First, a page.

Should I be excited about… Nether (PC)
After selecting a server and quickly customising the appearance of my character, I spawned on a street corner, with no other living soul in sight. I took a moment to figure out the controls and analyse my surroundings. Several different directions I could go in, each as desolate and deserted as the last. Armed with only a knife, and moving slowly just in case anything should happen, I decide to head West. Walking down the middle of the road doesn’t seem like a great idea so I stick to the insides of buildings. I’ve walked for a few minutes, my journey completely uneventful, when I stop;
“What was that noise?”
Nether is the latest in the popular Survival Horror MMOFPS genre that’s been popping up for the past year or two. It’s set in a post-apocalyptic city littered with abandoned vehicles, empty buildings, and a scattering of strongholds you can enter to stay safe from the enemies you’ll encounter; both the titular Nether, and the other players.
As an MMO, a Nether server can hold 64 players. Even when full, though, the city doesn’t feel crowded. The place is huge, which can create a real sense of loneliness and abandonment as you travel. The trees and grass littering the pavement, the rows of cars left in the middle of the road, the desolate buildings, long since looted for all value, all add to the world you find yourself in. Naturally, the players of Nether will fall into two categories; those who want to get ahead by working together, and those who are already ahead and have weapons that allow them to kill the other players.
My first death came at the hands of a player. I’d pointed out in chat that I was brand spankin’ new to the game, and was looking for some assistance. Nether, like Minecraft, doesn’t have any sort of tutorial and instead the player must rely heavily on the Wiki to advance their knowledge. I had decided to see how far I could get without the Wiki, though. When a veteran player offered to help me, I was overjoyed! I told him where I was, and within a few minutes he arrived.
And shot me down.
“Lesson One.” He’d said. “Don’t trust other players.” He looted my body, found that I had no gear to steal, and went on his merry way.
Every time you die, you have to start again with a new character. The new character is level 1, with very minimal gear. You can gain experience and items by killing other players, Nether (who I’ll talk more about in just a second) or, the easiest way, completing the quests you can find in the Strongholds. The map has three Strongholds, filled with traders and parcels that you can deliver to the other strongholds for money and XP. When you start playing, it’s not terribly difficult to get your hands on a parcel, and sprint to the next stronghold. Delivering it safely will definitely grant you a level or two.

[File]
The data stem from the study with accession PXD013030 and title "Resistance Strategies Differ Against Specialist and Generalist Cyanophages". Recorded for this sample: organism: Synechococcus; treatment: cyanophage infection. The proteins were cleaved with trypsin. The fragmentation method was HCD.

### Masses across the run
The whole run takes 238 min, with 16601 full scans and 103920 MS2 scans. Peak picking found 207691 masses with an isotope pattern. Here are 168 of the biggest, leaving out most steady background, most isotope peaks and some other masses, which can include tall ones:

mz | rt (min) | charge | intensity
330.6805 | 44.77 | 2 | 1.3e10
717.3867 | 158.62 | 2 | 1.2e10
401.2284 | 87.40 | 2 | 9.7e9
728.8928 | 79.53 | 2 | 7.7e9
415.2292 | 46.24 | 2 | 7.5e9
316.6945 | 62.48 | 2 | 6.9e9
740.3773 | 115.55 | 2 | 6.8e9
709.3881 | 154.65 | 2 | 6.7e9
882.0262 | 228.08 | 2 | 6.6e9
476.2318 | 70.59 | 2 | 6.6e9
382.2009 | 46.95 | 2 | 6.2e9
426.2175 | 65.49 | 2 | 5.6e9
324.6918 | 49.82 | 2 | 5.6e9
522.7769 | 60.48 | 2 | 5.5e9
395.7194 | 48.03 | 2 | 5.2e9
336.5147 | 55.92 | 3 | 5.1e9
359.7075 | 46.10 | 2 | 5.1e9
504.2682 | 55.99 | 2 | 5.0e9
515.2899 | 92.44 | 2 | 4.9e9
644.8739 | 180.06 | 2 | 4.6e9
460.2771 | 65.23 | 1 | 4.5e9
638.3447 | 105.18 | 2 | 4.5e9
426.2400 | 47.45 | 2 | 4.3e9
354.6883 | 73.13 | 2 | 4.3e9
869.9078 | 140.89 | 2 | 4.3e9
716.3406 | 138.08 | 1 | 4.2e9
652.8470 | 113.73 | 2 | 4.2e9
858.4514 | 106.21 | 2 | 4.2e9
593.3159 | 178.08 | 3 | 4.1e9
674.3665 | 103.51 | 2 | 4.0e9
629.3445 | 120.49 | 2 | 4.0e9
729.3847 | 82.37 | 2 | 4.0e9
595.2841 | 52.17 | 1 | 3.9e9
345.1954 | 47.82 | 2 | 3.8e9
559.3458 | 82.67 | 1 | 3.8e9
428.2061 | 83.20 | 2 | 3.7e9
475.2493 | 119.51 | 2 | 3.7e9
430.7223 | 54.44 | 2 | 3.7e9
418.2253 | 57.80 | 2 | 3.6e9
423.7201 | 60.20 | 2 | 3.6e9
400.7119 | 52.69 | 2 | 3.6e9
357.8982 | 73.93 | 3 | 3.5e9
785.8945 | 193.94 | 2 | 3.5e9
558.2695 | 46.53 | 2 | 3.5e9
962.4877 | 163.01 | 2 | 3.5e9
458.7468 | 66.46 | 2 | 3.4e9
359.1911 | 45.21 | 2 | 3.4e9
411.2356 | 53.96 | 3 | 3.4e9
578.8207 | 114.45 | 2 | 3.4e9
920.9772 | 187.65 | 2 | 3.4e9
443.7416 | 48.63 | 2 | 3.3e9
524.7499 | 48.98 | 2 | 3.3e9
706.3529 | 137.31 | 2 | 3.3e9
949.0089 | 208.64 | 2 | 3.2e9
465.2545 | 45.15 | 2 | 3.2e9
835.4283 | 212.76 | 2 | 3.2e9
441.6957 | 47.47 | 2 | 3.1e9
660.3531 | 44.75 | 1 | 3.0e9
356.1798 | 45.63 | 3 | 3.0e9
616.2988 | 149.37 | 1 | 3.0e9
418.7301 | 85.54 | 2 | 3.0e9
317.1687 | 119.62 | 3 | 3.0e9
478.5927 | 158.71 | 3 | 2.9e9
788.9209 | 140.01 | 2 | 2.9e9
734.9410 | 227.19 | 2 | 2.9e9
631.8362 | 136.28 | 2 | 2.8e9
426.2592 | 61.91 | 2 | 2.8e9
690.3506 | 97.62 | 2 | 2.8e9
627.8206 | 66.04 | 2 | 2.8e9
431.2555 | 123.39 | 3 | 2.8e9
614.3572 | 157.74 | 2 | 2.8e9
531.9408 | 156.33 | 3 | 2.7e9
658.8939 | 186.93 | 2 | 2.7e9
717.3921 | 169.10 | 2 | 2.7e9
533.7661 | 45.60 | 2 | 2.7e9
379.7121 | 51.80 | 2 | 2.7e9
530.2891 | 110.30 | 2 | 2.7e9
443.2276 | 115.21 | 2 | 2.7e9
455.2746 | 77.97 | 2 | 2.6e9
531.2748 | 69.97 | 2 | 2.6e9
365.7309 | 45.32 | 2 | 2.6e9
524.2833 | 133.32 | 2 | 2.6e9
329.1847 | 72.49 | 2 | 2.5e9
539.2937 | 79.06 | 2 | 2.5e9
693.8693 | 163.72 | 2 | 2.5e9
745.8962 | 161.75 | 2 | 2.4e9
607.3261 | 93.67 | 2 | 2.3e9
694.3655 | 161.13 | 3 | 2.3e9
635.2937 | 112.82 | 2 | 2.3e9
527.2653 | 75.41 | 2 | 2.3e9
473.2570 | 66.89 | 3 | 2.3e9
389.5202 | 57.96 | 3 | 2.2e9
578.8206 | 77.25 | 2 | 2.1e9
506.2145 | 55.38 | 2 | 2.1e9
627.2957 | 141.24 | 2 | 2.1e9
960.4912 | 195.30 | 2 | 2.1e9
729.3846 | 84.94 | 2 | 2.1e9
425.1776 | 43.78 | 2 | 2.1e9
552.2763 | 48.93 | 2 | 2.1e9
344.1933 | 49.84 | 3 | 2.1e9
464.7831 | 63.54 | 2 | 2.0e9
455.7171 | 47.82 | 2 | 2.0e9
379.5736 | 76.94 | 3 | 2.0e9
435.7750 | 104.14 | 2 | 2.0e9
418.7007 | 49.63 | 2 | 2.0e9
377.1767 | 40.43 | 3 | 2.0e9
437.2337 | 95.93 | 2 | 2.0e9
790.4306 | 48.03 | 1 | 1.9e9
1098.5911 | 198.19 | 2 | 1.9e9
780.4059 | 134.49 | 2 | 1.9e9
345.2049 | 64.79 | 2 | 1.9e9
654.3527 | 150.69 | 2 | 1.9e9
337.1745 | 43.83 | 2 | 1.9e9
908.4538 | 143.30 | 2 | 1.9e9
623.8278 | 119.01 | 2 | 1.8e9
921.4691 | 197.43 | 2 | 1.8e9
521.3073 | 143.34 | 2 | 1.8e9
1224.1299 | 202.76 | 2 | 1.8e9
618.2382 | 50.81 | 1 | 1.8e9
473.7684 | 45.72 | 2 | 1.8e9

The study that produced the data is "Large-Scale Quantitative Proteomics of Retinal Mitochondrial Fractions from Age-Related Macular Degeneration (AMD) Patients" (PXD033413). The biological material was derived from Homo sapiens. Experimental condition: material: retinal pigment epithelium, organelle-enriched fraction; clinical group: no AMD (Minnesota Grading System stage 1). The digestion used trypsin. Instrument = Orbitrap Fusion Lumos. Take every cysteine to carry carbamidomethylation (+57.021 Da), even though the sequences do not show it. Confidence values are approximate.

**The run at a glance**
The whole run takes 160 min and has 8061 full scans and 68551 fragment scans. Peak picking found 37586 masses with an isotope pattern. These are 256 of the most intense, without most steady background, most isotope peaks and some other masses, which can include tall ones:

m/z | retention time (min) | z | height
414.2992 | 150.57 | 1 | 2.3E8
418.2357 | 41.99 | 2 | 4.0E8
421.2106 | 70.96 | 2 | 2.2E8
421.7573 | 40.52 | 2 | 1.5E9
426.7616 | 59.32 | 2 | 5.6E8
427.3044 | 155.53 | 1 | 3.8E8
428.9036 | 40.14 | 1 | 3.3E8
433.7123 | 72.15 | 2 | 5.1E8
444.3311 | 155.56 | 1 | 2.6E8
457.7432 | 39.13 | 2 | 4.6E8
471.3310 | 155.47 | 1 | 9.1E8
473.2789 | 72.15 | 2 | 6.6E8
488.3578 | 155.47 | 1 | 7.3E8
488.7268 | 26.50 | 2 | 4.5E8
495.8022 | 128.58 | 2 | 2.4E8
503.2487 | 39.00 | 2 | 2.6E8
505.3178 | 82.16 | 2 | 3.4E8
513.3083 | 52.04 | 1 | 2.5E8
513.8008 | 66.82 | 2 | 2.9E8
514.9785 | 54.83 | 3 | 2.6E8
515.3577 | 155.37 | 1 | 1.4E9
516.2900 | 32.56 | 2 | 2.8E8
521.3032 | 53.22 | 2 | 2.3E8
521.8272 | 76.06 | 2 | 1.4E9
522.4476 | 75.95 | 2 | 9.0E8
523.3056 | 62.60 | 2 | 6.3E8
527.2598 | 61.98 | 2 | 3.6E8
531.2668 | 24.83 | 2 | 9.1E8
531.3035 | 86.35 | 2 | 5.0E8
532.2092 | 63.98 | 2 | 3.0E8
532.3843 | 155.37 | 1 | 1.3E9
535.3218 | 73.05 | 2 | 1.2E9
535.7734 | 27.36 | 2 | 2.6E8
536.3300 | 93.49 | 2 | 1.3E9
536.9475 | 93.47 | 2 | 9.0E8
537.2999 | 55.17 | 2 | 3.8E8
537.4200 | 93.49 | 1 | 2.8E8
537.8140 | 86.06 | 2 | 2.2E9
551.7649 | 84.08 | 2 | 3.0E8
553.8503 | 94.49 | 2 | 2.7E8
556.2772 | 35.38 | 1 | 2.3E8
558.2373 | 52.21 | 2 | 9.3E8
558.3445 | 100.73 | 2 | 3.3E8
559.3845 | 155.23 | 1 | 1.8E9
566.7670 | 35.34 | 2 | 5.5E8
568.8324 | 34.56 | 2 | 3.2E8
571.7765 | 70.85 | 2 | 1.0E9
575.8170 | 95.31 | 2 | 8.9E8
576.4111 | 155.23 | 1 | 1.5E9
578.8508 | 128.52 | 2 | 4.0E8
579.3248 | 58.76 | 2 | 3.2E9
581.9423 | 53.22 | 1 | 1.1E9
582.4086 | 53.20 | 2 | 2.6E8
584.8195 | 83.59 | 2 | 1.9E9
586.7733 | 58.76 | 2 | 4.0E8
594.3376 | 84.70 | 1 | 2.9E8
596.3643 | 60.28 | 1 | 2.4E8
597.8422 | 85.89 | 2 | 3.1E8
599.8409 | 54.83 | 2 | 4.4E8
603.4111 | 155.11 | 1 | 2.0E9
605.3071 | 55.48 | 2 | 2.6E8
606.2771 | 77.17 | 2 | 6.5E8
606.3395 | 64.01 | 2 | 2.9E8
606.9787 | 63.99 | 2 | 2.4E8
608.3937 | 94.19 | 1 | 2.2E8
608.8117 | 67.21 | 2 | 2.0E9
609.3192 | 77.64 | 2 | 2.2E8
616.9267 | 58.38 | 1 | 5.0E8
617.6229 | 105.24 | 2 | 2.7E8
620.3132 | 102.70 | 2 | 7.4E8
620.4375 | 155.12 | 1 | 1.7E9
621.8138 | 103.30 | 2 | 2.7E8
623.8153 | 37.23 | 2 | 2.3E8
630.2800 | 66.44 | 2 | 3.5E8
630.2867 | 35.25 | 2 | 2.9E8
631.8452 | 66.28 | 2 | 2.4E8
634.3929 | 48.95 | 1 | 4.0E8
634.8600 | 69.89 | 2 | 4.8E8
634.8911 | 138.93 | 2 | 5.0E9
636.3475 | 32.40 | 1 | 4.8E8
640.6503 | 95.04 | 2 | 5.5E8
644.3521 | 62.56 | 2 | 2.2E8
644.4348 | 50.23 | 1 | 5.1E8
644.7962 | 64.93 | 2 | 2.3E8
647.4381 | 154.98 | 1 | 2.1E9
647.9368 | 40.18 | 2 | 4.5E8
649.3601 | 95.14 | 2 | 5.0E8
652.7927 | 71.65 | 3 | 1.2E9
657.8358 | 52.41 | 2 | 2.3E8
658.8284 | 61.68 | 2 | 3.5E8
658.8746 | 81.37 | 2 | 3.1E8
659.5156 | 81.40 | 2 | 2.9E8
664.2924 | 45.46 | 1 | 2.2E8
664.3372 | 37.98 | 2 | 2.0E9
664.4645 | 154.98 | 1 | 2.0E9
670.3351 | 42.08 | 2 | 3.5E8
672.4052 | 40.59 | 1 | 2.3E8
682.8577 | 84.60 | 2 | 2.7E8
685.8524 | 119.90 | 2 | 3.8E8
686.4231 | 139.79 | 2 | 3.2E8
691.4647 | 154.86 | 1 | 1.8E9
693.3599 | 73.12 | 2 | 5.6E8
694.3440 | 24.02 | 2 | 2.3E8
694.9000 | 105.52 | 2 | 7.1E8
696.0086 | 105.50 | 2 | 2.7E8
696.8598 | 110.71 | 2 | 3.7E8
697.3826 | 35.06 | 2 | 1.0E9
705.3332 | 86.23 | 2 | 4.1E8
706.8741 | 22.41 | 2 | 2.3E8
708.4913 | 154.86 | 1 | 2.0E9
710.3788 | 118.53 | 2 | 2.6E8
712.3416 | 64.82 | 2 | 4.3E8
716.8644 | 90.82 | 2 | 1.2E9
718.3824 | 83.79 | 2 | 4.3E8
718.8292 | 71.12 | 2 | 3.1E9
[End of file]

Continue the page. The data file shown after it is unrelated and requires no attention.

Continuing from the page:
That’s what I tried to do when I had my first encounter with the Nether.
As I’d avoided the Wiki and even the game’s website, I had no idea why it was called Nether. The Nether, as it turns out, are a species of hard-hitting, thick-skinned, teleporting zombie-like creatures that would like nothing more than to eat your face. My first encounter with one brought on a sense of real panic, as it disappeared and reappeared right beside me. I flailed wildly at it with my knife until it died. I had only barely won the fight; I had less than 100 HP remaining, but I was alive. I looted it’s corpse and levelled up.
There are several different skill trees you can advance down while levelling up, which cover the expected skills like Melee, Stealth, Shooting and Survival. Every level gets you a single point to place in a tree of your choosing, and each tree has a passive that you gain access to immediately upon placing a point into it. Additionally, at the first, fourth and tenth skill points, you can add a new ability. I opted to place my first point in Melee, which would grant me a bonus to melee damage and the ability to block incoming attacks. Considering the only weapon I had was a knife, it felt like a solid enough choice.
There’s also a stamina and hunger system in Nether but it’s fairly standard stuff. The more you sprint or attack, the more you drain your stamina and you’ll need to avoid taking those actions for a few seconds for it to recuperate. Your hunger slowly decreases over time until it’s at 0, at which point you rapidly start to lose life. Food can be found in buildings if you’re lucky, or bought from traders if you’ve got the cash. Interestingly, if you’re dying of starvation you can’t disconnect from a server, as any damage taken during the five-second disconnect period cancels it.
Should you be excited about Nether, then? I think so. If you’re willing to sink a lot of time into it to learn the best ways to advance and to reach the higher levels of play, you’ll find the game fairly rewarding. At first, however, it’s pretty difficult, so I wouldn’t blame you for being put off by the slow process of improvement.